Under the construction urged by the lessor it would be necessary for both parties to the lease to carry fire insurance if they are to be protected. The lessee would have to insure against fires due to his negligence, and the lessor against fires due to other causes. Whether the kind of policy the lessee would have needed was commercially available when the present lease was entered into is at best dubious. (31 Boston L. Rev. 47.) In the present lease the lessor agrees in clause 14 to pay for fire insurance upon the leased building, equipment and machinery. The parties contemplated that the risk of loss by fire should be insured against and we see no reason to suppose that they did not contemplate the customary insurance policy which covers both accidental and negligent fires. Although clause 26 requires the lessee to carry specified kinds of insurance, its responsibility with respect to fire insurance is limited to the obligation to pay for any increase in the insurance premium due to the nature of its business or the manner in which it was conducted. From the lease as a whole we conclude that the lessee was not to be liable for loss by fire regardless of the cause of the fire, and that the parties intended that the lessor should look solely to insurance as compensation for damage caused by any kind of fire.
While the cases are not in accord, we believe that the result here reached is supported by better reasoned decisions. Seventy years ago in Lothrop v. Thayer, 138 Mass. 466, 475, the court said: "The ancient law has been acquiesced in, and consciously or unconsciously, the cost of insurance to the landlord, or the value of the risk enters into the amount of rent." And in the leading case of General Mills v. Goldman, 184 Fed.2d 359, the court said (p. 366): "They necessarily consciously figured on the rentals to be paid by the tenant as the source of the fire insurance premiums and intended that the cost of insurance was to come from the tenants. In practical effect the tenant paid the cost of the fire insurance." Day Wood Heel Co. v. Rover, 123 Ohio St. 349, 175 N.E. 588, also supports our conclusion.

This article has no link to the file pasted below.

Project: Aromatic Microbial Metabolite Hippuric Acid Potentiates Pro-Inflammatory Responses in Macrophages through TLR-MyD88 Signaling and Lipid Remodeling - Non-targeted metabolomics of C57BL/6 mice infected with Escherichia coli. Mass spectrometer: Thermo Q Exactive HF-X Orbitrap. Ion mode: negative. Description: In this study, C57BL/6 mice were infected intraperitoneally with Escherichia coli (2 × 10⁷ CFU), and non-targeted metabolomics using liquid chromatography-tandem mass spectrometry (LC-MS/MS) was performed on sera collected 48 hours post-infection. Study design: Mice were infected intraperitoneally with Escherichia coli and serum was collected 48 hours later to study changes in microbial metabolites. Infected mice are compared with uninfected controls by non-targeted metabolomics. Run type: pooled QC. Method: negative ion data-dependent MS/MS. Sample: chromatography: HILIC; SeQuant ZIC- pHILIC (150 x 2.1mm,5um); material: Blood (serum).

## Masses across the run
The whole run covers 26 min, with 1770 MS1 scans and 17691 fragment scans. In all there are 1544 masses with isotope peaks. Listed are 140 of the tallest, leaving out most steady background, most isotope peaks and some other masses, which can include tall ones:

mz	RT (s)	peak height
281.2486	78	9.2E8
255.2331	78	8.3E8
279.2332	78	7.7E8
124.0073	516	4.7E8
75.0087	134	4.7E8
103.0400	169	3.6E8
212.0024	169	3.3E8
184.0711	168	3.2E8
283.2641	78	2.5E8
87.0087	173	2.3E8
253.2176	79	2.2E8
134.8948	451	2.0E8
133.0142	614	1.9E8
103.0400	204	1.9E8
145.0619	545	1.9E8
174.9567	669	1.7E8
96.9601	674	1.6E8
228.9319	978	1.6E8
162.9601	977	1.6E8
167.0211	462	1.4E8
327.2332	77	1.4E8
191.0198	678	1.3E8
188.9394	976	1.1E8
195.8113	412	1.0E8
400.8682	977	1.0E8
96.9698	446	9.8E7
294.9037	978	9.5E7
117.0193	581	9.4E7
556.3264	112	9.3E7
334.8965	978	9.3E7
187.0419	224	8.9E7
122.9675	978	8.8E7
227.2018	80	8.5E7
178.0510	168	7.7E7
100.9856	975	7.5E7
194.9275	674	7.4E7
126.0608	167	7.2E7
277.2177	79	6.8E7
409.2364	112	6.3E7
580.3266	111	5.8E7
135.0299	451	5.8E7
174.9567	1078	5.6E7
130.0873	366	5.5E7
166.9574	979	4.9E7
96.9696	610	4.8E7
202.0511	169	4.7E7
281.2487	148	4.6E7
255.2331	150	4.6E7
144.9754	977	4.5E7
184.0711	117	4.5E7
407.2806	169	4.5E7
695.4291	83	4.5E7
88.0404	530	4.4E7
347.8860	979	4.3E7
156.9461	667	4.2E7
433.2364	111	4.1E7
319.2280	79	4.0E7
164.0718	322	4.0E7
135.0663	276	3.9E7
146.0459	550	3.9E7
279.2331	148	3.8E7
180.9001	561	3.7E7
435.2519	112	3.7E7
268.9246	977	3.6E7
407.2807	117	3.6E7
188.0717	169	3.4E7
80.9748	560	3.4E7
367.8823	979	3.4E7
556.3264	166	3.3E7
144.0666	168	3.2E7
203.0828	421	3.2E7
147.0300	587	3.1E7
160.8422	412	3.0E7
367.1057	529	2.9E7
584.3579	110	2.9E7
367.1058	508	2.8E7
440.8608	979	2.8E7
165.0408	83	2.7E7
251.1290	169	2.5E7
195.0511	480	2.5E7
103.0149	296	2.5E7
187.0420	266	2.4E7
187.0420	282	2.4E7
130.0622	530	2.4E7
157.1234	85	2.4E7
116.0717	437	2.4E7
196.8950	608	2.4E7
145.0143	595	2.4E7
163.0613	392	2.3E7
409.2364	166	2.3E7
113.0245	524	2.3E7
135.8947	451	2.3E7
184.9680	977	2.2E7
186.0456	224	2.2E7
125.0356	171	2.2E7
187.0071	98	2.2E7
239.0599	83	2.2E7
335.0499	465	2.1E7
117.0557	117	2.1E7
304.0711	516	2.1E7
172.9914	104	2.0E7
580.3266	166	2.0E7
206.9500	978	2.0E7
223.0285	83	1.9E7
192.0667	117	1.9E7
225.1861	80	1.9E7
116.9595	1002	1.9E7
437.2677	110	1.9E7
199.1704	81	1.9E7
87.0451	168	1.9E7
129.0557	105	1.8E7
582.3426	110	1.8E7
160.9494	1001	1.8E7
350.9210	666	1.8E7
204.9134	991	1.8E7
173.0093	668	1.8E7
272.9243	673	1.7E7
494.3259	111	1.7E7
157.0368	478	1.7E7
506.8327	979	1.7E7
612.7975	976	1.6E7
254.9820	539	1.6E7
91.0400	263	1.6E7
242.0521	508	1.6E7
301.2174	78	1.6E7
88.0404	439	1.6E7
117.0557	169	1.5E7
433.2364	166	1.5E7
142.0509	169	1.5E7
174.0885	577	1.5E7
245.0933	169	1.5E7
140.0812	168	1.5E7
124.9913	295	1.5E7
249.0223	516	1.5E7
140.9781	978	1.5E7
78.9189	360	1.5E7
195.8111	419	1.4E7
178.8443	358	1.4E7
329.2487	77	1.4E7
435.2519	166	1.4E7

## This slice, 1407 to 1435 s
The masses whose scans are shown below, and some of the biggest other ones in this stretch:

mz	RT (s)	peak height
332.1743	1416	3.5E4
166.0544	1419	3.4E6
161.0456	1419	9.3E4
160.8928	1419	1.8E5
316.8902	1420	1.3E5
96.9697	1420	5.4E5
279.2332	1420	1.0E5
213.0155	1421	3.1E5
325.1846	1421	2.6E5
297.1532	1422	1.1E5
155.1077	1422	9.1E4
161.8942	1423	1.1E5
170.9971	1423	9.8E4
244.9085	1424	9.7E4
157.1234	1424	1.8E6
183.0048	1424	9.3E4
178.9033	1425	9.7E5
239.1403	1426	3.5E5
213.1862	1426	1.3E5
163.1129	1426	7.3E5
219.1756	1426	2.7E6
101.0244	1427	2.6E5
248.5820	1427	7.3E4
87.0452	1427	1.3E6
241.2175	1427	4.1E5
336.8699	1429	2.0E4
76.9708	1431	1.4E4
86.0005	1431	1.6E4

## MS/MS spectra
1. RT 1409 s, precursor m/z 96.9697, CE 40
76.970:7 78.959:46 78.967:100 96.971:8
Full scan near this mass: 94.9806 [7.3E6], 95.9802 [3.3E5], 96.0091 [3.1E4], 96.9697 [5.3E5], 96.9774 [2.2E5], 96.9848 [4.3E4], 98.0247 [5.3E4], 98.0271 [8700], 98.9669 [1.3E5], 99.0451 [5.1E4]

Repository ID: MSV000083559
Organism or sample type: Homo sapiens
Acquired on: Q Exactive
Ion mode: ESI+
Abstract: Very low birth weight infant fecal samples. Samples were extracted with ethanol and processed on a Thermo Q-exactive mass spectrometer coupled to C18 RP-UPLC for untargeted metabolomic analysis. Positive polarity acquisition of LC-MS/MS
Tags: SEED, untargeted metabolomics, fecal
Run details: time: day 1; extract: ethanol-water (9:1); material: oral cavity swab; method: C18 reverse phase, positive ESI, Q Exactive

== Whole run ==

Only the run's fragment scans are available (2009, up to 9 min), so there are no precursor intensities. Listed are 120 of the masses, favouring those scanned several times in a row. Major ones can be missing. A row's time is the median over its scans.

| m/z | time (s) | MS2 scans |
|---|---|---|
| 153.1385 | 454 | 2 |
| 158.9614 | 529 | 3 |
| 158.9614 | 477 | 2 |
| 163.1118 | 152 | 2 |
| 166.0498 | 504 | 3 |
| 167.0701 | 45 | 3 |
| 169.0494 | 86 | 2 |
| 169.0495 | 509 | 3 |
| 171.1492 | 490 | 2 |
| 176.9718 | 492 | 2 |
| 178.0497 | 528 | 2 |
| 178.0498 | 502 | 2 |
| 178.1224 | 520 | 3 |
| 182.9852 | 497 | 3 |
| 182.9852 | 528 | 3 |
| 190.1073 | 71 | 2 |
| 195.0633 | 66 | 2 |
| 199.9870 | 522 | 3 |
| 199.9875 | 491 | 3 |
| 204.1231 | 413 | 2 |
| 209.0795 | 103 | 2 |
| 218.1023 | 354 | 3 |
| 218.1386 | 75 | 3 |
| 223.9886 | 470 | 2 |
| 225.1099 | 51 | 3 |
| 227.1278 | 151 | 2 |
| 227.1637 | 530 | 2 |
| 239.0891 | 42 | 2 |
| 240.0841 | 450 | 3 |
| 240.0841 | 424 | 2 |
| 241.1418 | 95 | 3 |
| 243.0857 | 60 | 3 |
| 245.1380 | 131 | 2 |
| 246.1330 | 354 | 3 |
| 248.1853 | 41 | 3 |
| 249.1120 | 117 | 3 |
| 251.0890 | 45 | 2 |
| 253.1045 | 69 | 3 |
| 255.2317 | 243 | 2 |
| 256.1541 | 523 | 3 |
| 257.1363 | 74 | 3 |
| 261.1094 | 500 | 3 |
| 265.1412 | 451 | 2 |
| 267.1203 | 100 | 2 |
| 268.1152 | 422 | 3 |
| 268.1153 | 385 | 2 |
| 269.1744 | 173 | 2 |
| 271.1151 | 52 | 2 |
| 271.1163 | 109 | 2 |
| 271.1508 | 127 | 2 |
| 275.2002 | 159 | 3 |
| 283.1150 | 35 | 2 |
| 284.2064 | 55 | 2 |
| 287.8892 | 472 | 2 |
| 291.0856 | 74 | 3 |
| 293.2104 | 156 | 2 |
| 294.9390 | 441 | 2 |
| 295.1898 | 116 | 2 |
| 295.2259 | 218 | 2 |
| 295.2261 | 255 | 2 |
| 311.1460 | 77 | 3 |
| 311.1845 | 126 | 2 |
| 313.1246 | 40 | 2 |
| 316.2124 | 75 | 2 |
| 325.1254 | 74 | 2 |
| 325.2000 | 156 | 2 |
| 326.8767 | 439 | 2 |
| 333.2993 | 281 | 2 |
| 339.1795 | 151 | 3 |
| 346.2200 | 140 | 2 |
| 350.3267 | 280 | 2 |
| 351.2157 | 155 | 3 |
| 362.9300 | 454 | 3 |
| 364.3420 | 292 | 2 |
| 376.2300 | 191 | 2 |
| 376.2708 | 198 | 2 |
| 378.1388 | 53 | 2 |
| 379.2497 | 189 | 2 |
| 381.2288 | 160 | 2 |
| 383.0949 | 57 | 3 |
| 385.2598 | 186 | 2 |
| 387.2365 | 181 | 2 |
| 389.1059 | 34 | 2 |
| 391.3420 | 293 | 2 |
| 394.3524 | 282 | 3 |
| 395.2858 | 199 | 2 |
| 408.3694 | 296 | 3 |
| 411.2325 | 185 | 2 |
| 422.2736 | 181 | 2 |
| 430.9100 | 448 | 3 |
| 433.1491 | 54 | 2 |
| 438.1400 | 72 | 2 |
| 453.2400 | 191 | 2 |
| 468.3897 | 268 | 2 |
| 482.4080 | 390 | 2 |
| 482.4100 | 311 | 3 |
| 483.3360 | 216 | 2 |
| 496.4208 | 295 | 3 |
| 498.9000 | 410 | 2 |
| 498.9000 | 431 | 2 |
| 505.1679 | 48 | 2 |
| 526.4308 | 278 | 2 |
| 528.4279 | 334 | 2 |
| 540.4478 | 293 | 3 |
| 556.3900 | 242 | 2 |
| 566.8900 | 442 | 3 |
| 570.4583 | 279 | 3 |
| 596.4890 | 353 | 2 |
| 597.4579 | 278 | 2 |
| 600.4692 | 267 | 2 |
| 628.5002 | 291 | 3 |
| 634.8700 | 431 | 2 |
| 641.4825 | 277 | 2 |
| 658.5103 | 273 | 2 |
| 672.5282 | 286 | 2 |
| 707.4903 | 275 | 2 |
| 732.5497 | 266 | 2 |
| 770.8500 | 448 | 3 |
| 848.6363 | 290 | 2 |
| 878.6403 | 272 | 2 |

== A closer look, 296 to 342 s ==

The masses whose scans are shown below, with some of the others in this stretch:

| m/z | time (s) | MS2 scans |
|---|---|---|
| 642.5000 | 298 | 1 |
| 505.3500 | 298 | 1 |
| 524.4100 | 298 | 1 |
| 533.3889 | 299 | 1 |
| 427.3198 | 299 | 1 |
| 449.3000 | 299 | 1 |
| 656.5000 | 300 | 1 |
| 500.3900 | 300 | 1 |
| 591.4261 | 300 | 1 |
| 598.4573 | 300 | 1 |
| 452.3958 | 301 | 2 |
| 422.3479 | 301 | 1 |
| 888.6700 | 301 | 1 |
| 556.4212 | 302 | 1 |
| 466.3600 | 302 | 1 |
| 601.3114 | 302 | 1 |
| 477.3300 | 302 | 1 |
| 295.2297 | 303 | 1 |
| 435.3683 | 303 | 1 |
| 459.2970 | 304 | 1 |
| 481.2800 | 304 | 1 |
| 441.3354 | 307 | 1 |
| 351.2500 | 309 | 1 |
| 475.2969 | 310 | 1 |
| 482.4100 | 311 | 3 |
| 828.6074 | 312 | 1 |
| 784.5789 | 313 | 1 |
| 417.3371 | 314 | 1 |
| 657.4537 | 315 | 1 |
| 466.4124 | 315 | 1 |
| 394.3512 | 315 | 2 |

The principal cases to the contrary are Carstens v. Western Pipe and Steel Co. 142 Wn. 259, 252 P. 939, Morris v. Warner, 207 Cal. 498, 279 P. 152, and Winkler v. Appalachian Amusement Co. 238 N.C. 589, 79 S.E.2d 185. In the first two of these cases it does not appear that the leases contained provisions with respect to insurance like those in the lease before us. In the third case, similar insurance provisions were involved, but the court relied upon the dissenting opinion in the General Mills case and upon the first opinion of the Appellate Court in the present case.
The judgments of the Appellate Court and the superior court of Cook County are each reversed, and the cause is remanded to the superior court, with directions to dismiss plaintiff's amended complaint.
Reversed and remanded, with directions.
Mr. JUSTICE KLINGBIEL, dissenting:
I cannot accept the reasoning or conclusion of the majority.
It cannot be doubted, as the majority opinion emphasizes, that the parties contemplated the contingency of damage or destruction by fire. But the question here concerns not the physical means whereby the premises were damaged but the agency whereby the means were brought into operation. The subject of dispute is whether the fires contemplated are merely accidental ones, or whether they include as well fires caused by the fault of the lessee. The validity of exculpatory clauses is likewise beyond the scope of the present inquiry. As the majority opinion points out, this question has been settled. The issue is solely one of construction.
The language relied upon by the majority is found in clause 2 of the lease which provides that upon termination the lessee will turn over the premises to the lessor "in good condition and repair (loss by fire and ordinary wear excepted)." Does that clause mean that the lessee is to be relieved from liability for fire damage caused by its own negligence? We ought not to so hold unless the lease definitely and certainly provides therefor. Since injury by negligence commonly results in liability, relief from such consequence should be clearly agreed upon between the parties, and ambiguity should not leave in doubt the question of intention. "Whether an exception of liability for injury by fire includes a fire caused by the tenant's negligence depends on the intention of the parties, but, unless the exception clearly contemplates damage caused by the tenant's negligence, it will not be construed to except liability for such injury." (51 C.J.S. 1162, Landlord and Tenant, sec. 414.) Courts should not, because a more equitable result may seemingly be reached thereby, construe into a contract exculpatory provisions that do not specifically appear therein.